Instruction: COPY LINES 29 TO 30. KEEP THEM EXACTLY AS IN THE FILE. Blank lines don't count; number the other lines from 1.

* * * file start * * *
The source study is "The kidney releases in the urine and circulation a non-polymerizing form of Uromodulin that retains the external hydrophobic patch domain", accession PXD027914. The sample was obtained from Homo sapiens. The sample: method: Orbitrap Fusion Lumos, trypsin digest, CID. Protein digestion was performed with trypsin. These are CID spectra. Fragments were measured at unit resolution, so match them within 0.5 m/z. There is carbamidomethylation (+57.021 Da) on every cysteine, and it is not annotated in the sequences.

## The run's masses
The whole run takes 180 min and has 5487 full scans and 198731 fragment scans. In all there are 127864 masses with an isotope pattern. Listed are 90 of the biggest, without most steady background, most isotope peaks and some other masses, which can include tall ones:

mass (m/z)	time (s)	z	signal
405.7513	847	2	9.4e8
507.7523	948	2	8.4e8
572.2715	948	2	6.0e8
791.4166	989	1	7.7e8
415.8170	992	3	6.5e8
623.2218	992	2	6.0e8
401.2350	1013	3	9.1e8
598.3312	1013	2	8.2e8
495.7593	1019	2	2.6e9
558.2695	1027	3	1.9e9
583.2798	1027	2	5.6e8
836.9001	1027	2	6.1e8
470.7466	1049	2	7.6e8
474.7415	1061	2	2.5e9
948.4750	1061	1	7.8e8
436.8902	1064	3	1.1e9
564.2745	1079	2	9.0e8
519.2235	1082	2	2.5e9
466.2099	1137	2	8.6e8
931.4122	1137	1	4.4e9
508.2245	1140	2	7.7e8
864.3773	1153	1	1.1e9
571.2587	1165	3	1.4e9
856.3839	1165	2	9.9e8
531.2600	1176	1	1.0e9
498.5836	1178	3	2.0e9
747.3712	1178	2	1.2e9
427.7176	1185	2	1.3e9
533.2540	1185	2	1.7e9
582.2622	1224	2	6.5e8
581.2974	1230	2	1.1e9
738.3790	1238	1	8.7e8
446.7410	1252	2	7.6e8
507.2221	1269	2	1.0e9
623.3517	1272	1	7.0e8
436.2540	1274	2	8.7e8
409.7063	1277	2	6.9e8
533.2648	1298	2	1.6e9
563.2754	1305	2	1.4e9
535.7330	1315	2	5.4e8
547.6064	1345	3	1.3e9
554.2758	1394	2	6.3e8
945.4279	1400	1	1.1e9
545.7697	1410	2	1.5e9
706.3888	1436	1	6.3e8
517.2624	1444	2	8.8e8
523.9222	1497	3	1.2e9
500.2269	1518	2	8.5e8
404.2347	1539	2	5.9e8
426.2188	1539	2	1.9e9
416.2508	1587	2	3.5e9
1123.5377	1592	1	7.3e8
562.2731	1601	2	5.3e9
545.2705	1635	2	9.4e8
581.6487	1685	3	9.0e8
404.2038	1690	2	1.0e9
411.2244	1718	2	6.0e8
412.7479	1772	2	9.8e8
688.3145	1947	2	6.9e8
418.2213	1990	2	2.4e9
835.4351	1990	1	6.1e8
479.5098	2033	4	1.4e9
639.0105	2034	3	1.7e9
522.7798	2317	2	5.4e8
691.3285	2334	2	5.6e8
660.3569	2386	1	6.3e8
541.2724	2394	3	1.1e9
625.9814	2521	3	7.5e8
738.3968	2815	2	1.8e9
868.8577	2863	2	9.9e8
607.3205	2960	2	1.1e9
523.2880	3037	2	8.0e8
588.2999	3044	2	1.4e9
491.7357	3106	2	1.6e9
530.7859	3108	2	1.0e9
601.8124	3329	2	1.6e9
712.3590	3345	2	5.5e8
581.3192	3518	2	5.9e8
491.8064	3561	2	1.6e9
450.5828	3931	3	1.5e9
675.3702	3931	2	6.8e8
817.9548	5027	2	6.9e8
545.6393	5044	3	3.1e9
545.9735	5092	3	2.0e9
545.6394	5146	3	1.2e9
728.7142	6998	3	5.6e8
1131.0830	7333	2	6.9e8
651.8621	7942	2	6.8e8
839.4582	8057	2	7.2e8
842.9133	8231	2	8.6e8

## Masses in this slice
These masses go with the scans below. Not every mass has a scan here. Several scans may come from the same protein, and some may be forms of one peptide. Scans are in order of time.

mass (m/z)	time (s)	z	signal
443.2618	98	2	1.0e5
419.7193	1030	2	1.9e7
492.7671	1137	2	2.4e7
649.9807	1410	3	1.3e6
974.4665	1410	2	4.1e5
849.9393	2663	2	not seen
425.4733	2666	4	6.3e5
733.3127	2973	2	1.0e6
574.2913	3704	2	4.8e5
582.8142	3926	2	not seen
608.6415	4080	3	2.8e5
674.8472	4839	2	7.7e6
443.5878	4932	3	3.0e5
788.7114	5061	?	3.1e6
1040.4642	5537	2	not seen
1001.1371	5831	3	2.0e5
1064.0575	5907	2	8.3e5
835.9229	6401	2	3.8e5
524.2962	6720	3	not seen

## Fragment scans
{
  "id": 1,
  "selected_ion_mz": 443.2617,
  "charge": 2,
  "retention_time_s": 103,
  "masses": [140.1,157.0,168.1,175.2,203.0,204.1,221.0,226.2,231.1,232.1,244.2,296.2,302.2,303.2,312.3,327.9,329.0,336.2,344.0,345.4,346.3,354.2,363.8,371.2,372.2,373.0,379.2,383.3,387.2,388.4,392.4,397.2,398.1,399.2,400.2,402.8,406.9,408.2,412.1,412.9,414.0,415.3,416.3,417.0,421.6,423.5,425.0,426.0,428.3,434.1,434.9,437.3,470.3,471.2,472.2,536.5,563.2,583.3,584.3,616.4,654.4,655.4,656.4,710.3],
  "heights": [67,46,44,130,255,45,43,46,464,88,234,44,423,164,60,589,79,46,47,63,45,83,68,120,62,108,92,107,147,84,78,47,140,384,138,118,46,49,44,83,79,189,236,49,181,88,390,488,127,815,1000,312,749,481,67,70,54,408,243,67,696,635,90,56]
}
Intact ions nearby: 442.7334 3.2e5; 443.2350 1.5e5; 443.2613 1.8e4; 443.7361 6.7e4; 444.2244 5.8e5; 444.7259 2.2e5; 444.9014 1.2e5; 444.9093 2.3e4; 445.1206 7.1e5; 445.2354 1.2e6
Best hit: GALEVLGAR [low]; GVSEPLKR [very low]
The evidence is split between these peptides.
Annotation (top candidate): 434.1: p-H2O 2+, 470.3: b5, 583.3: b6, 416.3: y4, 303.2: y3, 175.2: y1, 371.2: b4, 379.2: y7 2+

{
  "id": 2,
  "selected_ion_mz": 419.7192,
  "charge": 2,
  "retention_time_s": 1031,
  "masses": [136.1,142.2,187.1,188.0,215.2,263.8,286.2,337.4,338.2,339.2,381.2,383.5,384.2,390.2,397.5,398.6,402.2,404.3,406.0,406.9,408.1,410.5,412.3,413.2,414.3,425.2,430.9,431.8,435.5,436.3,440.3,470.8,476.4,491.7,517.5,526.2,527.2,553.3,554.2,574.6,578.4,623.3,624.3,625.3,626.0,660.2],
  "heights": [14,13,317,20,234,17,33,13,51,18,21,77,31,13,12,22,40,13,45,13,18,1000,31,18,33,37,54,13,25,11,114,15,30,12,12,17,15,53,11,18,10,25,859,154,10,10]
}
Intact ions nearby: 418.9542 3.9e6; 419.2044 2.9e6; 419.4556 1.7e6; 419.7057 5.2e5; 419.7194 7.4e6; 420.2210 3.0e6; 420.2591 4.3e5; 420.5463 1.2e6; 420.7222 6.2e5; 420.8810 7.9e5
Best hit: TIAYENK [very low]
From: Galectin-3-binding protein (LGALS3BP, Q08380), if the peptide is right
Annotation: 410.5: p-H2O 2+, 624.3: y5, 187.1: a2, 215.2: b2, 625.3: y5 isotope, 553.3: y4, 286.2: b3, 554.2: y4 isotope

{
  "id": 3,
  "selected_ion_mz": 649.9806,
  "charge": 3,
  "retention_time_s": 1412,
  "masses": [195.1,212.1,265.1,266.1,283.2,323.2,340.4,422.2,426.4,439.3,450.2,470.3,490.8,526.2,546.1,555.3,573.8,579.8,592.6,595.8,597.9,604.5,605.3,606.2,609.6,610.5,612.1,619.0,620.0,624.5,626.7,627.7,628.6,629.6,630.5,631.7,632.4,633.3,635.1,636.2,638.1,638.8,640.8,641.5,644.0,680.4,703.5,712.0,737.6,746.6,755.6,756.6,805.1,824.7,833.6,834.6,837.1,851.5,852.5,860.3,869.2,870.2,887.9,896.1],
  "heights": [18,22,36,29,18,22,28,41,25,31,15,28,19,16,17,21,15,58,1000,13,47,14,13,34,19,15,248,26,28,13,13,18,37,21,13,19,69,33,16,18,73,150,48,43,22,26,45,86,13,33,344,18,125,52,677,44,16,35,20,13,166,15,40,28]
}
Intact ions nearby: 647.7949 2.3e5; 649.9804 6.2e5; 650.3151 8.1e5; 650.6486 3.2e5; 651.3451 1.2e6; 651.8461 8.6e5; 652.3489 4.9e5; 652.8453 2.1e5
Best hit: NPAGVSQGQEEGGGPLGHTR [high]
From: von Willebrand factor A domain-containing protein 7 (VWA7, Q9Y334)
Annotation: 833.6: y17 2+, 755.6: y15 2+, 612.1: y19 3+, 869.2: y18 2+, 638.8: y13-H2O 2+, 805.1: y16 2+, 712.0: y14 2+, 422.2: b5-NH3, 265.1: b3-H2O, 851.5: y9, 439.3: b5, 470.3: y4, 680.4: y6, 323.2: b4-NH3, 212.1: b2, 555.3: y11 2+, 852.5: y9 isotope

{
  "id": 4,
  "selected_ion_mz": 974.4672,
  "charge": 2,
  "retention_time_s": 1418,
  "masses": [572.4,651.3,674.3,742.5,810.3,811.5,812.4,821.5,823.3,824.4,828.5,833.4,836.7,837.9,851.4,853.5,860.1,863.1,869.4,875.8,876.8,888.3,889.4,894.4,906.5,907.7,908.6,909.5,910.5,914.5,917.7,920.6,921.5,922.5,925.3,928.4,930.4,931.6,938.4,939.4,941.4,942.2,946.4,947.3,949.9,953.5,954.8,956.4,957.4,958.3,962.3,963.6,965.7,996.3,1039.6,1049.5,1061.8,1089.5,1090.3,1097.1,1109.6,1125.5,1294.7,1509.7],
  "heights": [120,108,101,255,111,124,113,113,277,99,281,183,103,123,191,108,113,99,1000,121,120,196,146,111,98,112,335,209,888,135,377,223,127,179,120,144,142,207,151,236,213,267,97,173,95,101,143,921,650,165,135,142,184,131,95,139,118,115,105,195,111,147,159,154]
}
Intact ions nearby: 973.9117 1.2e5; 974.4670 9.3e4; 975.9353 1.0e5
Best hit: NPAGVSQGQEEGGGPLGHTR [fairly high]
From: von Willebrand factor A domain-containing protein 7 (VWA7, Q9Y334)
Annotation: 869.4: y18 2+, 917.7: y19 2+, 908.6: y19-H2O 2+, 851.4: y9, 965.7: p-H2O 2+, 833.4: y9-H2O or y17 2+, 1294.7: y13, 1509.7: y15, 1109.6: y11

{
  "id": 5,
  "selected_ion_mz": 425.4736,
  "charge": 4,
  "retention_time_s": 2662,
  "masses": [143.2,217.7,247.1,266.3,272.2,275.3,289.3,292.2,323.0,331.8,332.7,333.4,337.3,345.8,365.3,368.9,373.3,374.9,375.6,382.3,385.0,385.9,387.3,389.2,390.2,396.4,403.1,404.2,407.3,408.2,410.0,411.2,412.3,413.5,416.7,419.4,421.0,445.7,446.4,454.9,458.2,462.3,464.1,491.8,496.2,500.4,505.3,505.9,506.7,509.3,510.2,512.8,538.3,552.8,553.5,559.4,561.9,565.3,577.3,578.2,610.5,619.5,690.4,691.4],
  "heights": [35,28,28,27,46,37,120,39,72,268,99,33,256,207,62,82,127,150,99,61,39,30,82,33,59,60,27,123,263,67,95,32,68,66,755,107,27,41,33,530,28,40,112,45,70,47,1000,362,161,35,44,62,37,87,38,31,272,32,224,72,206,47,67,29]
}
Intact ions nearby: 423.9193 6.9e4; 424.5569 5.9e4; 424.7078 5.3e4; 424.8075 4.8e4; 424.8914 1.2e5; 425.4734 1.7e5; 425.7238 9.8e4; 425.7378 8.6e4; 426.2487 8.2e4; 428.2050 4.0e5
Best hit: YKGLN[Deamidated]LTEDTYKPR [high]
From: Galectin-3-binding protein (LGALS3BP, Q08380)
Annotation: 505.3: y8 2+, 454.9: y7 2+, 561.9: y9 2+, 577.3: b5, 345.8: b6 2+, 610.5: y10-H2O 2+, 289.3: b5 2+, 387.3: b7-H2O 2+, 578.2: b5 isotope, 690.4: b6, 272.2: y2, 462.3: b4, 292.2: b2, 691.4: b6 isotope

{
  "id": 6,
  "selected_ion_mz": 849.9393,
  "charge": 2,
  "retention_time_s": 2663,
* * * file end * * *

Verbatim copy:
531.2600	1176	1	1.0e9
498.5836	1178	3	2.0e9